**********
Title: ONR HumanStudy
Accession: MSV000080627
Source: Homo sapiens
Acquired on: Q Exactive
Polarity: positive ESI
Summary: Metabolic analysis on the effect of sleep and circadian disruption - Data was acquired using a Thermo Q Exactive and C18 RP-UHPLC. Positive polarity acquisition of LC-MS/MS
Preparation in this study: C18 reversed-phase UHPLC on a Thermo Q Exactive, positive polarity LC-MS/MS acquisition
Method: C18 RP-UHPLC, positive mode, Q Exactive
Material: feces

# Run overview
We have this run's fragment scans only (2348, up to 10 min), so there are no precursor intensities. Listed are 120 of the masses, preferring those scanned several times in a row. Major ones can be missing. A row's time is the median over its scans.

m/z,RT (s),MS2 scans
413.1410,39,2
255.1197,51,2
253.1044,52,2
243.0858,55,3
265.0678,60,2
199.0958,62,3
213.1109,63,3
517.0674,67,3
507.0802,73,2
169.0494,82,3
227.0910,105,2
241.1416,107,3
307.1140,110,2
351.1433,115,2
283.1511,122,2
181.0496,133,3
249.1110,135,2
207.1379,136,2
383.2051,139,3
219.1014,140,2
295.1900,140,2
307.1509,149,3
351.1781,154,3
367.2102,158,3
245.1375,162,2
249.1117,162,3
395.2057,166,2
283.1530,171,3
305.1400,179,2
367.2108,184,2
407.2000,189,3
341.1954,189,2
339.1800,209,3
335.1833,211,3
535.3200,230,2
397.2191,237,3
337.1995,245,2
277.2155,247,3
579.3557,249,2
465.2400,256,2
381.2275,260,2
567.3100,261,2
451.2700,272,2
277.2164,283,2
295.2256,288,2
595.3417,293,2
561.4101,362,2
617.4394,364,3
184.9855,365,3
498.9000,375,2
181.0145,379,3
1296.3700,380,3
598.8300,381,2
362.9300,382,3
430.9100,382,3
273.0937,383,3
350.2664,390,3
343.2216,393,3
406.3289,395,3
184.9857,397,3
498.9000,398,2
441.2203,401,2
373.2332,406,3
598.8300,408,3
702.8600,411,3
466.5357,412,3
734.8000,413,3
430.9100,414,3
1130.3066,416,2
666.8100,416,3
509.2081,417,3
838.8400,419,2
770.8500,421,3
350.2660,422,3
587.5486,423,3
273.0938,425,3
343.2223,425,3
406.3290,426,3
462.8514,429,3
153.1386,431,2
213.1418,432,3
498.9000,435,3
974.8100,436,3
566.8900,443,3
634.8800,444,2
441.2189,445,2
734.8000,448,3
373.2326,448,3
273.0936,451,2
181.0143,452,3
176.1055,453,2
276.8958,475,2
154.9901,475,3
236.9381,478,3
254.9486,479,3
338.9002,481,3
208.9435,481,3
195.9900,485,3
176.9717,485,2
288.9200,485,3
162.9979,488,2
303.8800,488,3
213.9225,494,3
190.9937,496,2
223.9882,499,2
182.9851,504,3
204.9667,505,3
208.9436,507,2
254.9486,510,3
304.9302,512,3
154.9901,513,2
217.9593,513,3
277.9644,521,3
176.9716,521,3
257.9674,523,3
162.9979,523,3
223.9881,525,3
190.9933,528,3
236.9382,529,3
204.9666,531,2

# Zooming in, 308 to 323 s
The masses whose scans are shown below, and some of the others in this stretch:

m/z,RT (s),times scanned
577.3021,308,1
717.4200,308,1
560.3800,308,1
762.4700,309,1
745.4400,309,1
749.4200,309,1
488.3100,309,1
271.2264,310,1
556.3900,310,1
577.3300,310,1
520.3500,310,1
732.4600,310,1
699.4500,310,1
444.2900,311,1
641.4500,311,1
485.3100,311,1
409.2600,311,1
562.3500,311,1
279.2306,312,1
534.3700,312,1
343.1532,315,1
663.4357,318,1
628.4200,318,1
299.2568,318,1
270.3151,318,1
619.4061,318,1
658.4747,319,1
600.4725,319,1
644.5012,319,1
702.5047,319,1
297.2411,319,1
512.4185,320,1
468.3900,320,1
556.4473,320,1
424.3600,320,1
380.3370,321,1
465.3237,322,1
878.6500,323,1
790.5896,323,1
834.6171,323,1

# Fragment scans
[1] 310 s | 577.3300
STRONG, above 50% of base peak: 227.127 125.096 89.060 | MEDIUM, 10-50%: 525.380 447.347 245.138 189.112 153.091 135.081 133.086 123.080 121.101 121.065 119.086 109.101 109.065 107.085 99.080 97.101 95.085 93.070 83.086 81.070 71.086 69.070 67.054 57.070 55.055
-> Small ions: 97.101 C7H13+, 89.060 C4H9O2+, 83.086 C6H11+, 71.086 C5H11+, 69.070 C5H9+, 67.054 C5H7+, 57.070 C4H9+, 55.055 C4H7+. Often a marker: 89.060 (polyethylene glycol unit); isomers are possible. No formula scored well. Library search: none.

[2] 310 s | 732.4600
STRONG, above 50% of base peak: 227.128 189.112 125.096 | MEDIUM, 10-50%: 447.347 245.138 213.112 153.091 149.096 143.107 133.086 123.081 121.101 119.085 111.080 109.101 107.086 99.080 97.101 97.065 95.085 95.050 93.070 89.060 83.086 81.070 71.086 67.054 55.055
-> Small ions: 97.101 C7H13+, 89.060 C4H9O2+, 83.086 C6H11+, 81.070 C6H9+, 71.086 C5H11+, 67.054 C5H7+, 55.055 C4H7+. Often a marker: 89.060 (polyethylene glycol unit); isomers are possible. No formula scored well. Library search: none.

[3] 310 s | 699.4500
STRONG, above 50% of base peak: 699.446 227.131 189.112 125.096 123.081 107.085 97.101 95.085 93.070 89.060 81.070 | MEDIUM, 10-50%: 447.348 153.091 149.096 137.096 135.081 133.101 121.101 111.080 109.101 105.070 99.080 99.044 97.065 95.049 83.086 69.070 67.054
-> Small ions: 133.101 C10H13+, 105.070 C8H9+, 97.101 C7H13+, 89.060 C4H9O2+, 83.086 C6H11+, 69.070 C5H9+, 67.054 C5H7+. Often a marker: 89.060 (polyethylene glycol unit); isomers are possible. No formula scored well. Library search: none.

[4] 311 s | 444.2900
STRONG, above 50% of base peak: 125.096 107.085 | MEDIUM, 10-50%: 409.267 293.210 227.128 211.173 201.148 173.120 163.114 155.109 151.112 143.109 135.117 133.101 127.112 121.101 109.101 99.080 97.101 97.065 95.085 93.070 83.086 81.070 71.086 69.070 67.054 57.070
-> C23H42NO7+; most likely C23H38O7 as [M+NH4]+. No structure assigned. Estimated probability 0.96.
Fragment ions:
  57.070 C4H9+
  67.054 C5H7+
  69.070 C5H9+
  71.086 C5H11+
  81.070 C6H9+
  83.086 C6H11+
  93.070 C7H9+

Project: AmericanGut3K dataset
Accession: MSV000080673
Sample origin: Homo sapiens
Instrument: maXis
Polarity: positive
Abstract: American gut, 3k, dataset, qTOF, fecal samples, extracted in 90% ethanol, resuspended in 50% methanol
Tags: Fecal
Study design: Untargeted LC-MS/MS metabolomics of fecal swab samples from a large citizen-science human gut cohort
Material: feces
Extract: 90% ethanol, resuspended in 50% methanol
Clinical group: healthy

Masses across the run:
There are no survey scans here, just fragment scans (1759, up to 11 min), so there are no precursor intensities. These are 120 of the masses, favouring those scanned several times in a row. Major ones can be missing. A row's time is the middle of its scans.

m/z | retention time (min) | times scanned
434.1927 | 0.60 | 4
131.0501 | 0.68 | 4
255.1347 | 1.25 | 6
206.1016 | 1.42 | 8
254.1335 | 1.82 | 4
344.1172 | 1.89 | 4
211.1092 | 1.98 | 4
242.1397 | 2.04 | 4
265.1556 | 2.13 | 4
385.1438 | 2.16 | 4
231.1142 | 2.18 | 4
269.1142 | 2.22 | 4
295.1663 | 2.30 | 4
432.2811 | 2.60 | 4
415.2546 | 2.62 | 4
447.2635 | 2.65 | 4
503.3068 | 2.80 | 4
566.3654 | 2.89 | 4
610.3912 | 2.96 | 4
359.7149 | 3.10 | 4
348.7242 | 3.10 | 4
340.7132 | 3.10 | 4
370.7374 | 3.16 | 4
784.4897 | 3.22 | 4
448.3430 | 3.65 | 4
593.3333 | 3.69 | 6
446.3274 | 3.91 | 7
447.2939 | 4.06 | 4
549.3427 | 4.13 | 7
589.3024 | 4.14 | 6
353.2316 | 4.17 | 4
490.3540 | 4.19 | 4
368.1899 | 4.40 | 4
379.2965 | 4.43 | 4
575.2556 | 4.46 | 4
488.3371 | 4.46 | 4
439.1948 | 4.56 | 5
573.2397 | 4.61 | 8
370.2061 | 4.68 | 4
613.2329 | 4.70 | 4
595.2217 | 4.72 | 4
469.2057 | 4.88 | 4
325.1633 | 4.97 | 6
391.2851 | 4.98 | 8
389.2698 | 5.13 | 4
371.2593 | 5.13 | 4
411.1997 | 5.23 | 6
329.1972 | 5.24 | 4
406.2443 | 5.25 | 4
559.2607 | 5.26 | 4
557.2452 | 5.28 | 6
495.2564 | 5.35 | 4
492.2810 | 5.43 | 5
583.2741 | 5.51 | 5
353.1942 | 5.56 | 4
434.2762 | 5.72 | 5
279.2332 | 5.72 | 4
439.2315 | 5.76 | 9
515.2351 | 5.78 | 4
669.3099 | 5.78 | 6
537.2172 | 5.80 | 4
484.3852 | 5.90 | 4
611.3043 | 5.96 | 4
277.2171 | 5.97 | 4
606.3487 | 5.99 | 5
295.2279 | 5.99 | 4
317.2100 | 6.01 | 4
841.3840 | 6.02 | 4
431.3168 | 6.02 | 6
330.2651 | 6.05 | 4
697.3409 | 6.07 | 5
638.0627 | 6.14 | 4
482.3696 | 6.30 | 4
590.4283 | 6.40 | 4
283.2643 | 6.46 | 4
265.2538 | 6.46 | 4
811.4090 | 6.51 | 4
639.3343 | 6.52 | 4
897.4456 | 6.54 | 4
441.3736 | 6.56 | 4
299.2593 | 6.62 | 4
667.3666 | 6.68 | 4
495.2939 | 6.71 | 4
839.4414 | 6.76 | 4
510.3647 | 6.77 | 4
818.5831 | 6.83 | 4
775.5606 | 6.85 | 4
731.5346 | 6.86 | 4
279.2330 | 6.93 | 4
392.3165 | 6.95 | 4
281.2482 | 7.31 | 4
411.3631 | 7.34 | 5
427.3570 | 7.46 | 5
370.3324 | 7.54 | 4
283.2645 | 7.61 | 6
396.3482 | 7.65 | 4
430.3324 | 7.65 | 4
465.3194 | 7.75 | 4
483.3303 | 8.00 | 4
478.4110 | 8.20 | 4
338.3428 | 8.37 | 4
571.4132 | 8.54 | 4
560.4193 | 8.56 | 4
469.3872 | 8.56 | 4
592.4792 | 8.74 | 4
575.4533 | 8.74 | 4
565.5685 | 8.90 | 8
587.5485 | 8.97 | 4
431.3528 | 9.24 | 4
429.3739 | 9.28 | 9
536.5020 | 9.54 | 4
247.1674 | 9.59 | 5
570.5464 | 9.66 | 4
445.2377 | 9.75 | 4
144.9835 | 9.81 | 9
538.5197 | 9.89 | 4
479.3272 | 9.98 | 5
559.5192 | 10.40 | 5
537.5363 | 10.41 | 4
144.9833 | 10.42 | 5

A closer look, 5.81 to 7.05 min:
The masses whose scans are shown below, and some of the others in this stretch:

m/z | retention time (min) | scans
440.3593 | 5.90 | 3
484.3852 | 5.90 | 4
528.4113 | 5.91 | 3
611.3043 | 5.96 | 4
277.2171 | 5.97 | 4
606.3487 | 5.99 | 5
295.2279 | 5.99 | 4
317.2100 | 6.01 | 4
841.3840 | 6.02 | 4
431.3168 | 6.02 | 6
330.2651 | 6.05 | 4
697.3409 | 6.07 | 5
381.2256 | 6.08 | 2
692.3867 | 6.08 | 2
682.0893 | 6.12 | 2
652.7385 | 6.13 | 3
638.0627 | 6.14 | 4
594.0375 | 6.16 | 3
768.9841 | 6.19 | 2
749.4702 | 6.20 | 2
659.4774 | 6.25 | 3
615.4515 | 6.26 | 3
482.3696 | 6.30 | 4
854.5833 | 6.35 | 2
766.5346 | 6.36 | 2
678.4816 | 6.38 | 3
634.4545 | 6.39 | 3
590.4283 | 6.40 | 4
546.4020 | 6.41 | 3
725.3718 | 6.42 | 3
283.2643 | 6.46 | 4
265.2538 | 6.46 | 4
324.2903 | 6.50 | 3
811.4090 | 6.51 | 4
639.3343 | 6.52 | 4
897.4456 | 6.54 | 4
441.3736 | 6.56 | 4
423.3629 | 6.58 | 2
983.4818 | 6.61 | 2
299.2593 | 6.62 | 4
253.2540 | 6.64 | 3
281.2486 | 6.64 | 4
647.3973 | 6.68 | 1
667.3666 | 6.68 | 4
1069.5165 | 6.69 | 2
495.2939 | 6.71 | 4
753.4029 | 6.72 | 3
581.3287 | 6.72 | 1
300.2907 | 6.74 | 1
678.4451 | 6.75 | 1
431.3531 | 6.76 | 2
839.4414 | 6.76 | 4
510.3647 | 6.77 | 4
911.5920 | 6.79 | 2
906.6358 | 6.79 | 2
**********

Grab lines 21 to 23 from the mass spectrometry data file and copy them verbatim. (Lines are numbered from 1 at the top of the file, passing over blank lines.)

507.0802,73,2
169.0494,82,3
227.0910,105,2